Little is not a word usually associated with New York City. With grand avenues, towering buildings and mammoth parks, it’s called the Big Apple for a reason.
Yet the over-the-top scale of NYC is precisely the reason why petite hidden treasures – from pocket-sized bars to intimate gardens – are such a pleasure and so worth seeking out for a moment of respite from the super-sized madness.
Here are some of the best little things to see and do in New York City:
Wander down graffiti-stained Cortland Street in Chinatown and you’ll discover the smallest museum in the city, housed inside a freight elevator. Mmuseumm is a treasure trove of curiosities and allows only three people inside at a time to see a regularly changing collection of oddities such as the shoe thrown at George W. Bush in 2008. A second branch of the museum (the size of a cupboard) recently opened on the same street and is equally quirky. Both venues are open from noon until 6pm on weekends but also have external viewing windows, so the collection is visible 24/7.
Other times, you can enjoy a special, intimate experience without spending a cent. Such is the case at Greenacre Park, a tiny green pocket located in the midst of all the action in Midtown that features its very own… wait for it… 25-foot waterfall. Located on 51stStreet, between Second and Third Avenues, this sanctuary (complete with leafy trees and a handful of tables and chairs) feels a world away from the nearby Times Square.
Chef’s Table at Brooklyn Fare
With only 18 seats up for grabs, it’s not easy to get a booking at Chef’s Table. But it’s worth trying because this pint-sized restaurant (the first in Brooklyn to boast three Michelin stars) offers a memorable dining experience. Guests are seated at a bar surrounding the kitchen, so you can watch the chefs’ every move as they serve up a degustation meal of French and Japanese-inspired dishes. At more than $US300 per person for the set menu, it’s a costly option but sometimes exclusivity comes at a price.
The Whispering Gallery at Grand Central
Grand Central Terminal is one of the city’s biggest and busiest transport hubs, but venture below ground and you’ll discover a delightful little secret. The archway opposite the famous Oyster Bar has a magical acoustic ability: when two people stand next to the arches, diagonally across from each other, and whisper a message into the wall, the sound is carried all the way around to the other person. It’s popular for whispered marriage proposals and general sweet murmurs.
The Tasting Room at MilkMade
The only time it is acceptable to consume ice-cream in tiny quantities is when it’s part of a tasting flight – which is exactly what you get at Milkmade, a gourmet ice-creamery in the chic Carroll Gardens neighbourhood of Brooklyn. Roll up to their charming little “tasting room” and test out a huge selection of delicious ‘sream flavours, including the popular and irresistible Tim Tam Slam.
The Hess Triangle
Property disputes are commonplace in Manhattan – and sometimes the disagreements can turn petty, which is how the Hess Triangle came into existence. When the city government forcibly claimed a section of land in the West Village in the 1910s, the disgruntled former owners of the site realised a corner of their property, in the shape of a miniscule isosceles triangle, had been overlooked. After refusing to donate the land back to the city, the Hess family held on to what is now the smallest piece of private property in NYC and installed a mosaic plaque that is still in place today. Find it on the corner of Christopher Street and 7thAvenue, outside the Village Cigars shop (current owners of the mini-landmark).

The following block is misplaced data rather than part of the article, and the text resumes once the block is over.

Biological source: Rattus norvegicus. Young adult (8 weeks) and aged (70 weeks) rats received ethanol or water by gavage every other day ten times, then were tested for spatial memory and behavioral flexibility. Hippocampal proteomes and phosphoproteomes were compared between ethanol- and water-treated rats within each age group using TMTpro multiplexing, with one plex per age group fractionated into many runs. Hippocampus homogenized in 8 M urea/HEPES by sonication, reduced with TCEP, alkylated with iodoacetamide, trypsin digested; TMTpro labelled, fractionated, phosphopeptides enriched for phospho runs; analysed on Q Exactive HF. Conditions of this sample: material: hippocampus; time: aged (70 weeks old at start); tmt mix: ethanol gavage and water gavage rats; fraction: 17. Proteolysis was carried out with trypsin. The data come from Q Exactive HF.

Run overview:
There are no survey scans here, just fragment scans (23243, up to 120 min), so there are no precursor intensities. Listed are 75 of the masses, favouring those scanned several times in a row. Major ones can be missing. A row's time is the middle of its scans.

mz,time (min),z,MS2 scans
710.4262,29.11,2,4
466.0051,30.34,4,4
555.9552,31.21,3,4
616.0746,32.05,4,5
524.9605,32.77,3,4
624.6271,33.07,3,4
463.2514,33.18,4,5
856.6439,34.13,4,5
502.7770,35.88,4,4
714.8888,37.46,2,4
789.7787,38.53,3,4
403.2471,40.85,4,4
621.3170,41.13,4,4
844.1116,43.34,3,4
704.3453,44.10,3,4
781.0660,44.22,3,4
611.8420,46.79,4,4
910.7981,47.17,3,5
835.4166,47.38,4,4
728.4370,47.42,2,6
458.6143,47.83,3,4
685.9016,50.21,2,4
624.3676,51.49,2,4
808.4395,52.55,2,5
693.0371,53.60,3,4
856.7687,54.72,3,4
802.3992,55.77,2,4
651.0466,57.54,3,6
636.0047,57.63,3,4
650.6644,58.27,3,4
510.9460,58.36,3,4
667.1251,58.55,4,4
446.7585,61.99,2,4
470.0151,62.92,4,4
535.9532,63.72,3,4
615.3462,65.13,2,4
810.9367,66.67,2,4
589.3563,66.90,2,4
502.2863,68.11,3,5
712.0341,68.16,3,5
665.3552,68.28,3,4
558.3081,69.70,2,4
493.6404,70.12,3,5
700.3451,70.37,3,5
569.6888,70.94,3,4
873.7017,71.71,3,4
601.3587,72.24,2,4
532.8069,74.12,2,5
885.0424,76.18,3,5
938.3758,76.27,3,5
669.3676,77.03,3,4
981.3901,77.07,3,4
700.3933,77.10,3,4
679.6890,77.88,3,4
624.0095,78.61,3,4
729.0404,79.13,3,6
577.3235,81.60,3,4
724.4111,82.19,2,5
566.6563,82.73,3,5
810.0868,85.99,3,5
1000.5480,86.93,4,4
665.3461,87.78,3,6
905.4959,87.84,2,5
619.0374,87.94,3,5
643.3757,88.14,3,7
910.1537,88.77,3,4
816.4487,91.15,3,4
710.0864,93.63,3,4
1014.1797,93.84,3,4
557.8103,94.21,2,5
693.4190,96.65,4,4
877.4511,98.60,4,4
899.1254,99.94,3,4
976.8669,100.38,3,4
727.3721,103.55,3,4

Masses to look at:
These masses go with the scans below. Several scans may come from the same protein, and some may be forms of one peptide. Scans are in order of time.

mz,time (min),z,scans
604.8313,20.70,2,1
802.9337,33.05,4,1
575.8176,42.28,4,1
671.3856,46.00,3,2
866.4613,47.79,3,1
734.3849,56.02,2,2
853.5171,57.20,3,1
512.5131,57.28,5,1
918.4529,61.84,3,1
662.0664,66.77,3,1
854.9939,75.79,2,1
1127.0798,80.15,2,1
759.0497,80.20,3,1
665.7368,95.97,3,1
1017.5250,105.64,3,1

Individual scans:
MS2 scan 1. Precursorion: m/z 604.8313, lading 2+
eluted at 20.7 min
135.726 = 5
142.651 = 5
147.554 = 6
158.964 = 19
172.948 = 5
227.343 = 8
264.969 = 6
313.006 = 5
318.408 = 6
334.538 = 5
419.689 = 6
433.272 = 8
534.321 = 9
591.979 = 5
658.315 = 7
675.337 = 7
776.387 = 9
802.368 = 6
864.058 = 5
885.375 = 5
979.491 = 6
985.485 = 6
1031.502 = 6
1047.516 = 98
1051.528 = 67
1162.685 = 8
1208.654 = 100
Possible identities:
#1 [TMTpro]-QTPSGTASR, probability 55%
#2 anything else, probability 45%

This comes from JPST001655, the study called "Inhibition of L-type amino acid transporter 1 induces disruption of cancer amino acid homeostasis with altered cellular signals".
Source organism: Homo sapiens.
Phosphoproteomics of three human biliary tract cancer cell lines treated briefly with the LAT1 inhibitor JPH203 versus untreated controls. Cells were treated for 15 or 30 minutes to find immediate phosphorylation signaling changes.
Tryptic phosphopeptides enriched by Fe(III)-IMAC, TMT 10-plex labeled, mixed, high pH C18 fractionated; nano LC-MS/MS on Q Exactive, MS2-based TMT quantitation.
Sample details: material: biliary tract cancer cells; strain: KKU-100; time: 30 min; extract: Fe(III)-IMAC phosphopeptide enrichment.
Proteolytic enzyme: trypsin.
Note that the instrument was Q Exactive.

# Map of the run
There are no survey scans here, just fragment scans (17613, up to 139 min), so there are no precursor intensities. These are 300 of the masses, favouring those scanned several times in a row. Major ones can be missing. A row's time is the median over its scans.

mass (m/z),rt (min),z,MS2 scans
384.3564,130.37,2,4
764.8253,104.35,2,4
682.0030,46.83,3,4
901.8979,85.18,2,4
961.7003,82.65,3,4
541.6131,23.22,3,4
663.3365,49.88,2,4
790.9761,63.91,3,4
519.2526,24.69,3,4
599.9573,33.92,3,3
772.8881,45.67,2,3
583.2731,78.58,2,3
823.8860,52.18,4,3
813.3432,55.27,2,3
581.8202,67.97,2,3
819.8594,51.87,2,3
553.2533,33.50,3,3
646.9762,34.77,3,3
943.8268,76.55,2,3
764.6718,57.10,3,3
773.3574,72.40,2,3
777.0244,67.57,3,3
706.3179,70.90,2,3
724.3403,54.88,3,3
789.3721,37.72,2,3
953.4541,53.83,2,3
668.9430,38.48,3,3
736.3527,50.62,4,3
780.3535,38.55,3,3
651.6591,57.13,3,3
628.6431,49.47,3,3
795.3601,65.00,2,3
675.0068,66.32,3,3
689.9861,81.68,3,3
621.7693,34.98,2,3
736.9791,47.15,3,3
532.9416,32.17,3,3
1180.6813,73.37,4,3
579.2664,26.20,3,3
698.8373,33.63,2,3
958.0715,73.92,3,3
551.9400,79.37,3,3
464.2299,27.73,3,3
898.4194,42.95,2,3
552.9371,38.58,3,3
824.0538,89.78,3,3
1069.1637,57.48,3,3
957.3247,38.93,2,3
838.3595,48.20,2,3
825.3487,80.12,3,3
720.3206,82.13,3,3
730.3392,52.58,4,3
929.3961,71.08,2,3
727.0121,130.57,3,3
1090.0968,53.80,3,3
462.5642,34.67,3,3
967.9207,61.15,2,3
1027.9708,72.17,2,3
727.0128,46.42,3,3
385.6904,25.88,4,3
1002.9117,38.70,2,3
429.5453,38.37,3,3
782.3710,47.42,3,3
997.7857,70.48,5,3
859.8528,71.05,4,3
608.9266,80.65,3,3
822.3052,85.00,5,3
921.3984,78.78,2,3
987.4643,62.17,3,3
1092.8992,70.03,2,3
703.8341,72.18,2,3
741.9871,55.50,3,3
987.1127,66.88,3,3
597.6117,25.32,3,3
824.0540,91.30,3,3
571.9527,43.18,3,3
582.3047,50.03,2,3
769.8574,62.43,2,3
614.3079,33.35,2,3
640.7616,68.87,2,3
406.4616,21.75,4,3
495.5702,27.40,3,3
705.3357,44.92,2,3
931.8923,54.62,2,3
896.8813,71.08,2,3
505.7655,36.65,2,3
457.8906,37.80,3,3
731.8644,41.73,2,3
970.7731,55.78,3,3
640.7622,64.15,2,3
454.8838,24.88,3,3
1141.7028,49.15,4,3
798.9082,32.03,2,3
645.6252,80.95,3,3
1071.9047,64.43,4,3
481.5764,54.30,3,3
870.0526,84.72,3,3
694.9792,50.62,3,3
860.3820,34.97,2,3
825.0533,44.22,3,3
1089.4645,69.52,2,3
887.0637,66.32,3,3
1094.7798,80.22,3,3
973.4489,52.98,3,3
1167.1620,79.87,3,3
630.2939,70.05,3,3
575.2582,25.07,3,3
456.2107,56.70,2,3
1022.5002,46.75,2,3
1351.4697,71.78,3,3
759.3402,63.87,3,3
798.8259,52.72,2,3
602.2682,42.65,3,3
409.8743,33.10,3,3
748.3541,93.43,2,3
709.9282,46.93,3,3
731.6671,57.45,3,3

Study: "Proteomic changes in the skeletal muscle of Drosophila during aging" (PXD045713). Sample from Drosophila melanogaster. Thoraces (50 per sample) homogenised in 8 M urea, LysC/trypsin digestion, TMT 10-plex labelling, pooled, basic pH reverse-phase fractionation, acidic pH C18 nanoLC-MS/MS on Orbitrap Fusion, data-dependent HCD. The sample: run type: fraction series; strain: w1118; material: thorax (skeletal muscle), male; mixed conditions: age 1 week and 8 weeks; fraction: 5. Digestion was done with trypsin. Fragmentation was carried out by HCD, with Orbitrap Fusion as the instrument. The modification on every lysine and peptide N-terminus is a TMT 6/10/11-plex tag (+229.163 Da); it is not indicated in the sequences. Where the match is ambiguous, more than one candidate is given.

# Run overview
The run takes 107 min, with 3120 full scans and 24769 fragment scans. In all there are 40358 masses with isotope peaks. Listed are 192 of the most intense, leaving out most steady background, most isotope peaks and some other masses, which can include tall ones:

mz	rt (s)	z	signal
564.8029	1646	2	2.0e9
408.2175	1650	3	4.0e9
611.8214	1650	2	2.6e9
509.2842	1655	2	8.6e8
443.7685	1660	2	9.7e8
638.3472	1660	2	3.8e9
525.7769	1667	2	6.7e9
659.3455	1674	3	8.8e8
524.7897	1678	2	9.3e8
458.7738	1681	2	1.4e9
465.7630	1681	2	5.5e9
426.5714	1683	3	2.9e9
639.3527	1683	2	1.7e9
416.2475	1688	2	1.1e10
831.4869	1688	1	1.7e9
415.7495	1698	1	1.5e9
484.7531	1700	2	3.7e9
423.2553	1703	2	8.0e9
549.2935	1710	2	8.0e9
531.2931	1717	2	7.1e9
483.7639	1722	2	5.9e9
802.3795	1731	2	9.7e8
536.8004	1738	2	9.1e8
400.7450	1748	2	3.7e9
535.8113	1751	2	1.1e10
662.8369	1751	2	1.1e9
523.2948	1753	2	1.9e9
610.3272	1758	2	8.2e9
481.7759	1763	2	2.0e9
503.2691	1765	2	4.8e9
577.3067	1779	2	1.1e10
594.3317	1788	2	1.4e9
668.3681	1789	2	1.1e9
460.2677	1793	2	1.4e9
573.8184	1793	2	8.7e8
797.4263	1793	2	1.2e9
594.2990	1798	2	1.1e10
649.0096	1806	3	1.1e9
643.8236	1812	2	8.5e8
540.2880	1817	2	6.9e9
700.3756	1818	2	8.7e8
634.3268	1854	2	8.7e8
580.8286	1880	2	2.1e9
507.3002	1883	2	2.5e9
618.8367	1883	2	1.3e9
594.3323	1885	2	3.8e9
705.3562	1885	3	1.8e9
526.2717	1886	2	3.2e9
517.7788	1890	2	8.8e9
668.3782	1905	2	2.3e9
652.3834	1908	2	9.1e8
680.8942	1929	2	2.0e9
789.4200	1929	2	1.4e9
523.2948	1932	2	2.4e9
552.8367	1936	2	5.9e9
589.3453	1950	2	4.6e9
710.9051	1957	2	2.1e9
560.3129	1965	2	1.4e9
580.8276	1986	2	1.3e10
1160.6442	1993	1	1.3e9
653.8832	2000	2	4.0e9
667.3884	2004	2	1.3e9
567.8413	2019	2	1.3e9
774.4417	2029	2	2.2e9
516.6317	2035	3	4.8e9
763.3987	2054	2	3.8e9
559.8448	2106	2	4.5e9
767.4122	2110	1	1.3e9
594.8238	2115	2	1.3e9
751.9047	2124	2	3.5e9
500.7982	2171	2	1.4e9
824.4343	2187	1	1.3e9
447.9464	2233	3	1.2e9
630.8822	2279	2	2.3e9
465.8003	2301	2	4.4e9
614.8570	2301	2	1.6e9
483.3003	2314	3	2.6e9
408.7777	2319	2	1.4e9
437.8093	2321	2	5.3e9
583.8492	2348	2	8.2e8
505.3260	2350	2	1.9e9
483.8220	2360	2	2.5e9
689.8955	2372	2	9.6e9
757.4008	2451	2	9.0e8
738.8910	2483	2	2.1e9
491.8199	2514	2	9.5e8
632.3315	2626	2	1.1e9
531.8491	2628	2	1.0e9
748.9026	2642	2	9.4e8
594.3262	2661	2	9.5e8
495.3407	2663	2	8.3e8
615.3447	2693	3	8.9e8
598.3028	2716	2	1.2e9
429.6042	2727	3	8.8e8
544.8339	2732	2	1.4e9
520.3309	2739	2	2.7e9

The Naked Lady Room
Plenty of bars in New York have secret back rooms for those in the know – but none are quite so intimate as the Naked Lady Room hidden in the rear of the Bell Book & Candle gastropub in West Village. Hidden behind a fake wall, this cosy private dining room features a chandelier and saucy wallpaper (hence the name) and only fits between two and six people. Definitely one to book in advance.
Life Underground Sculptures
Generally, the best strategy is not to look too closely at small creatures spotted in the New York subway. The exception is when they have been created by sculptor Tom Otterness. The artist was commissioned by the city’s transport authority to make and install a series of more than 100 whimsical little bronze sculptures throughout the subway station at the corner of 8thAvenue and 14thStreet. Look for an alligator escaping from a manhole, a little man clutching a moneybag whilst waiting for a train and tiny subway workers sweeping up tokens.
There’s no shortage of places to get a burger in NYC. But if you are looking for something a little special, track down Burger Joint, hidden down a corridor off the foyer of the Le Parker Meridien hotel in Midtown. Marked only with a neon sign in the shape of a burger (and, often, a queue out the door) this petite eatery has a limited menu (just burgers and fries, that’s it) and only half a dozen booths, so it’s best to go at off-peak times if you want to sit down. They’ve also opened a second venue in Greenwich Village that is worth checking out.
Baby Grand karaoke bar
If the prospect of belting out songs in close quarters surrounded by a gang of strangers is a terrifying prospect for you, then Baby Grand might not be your bag. This intimate karaoke bar on the hip Lower East Side is best visited in small groups and gives punters a chance to get up and serenade the crowd. Arrive early, because it gets full quite quickly, and visit on the first Wednesday of each month for karaoke performed with a live rock band.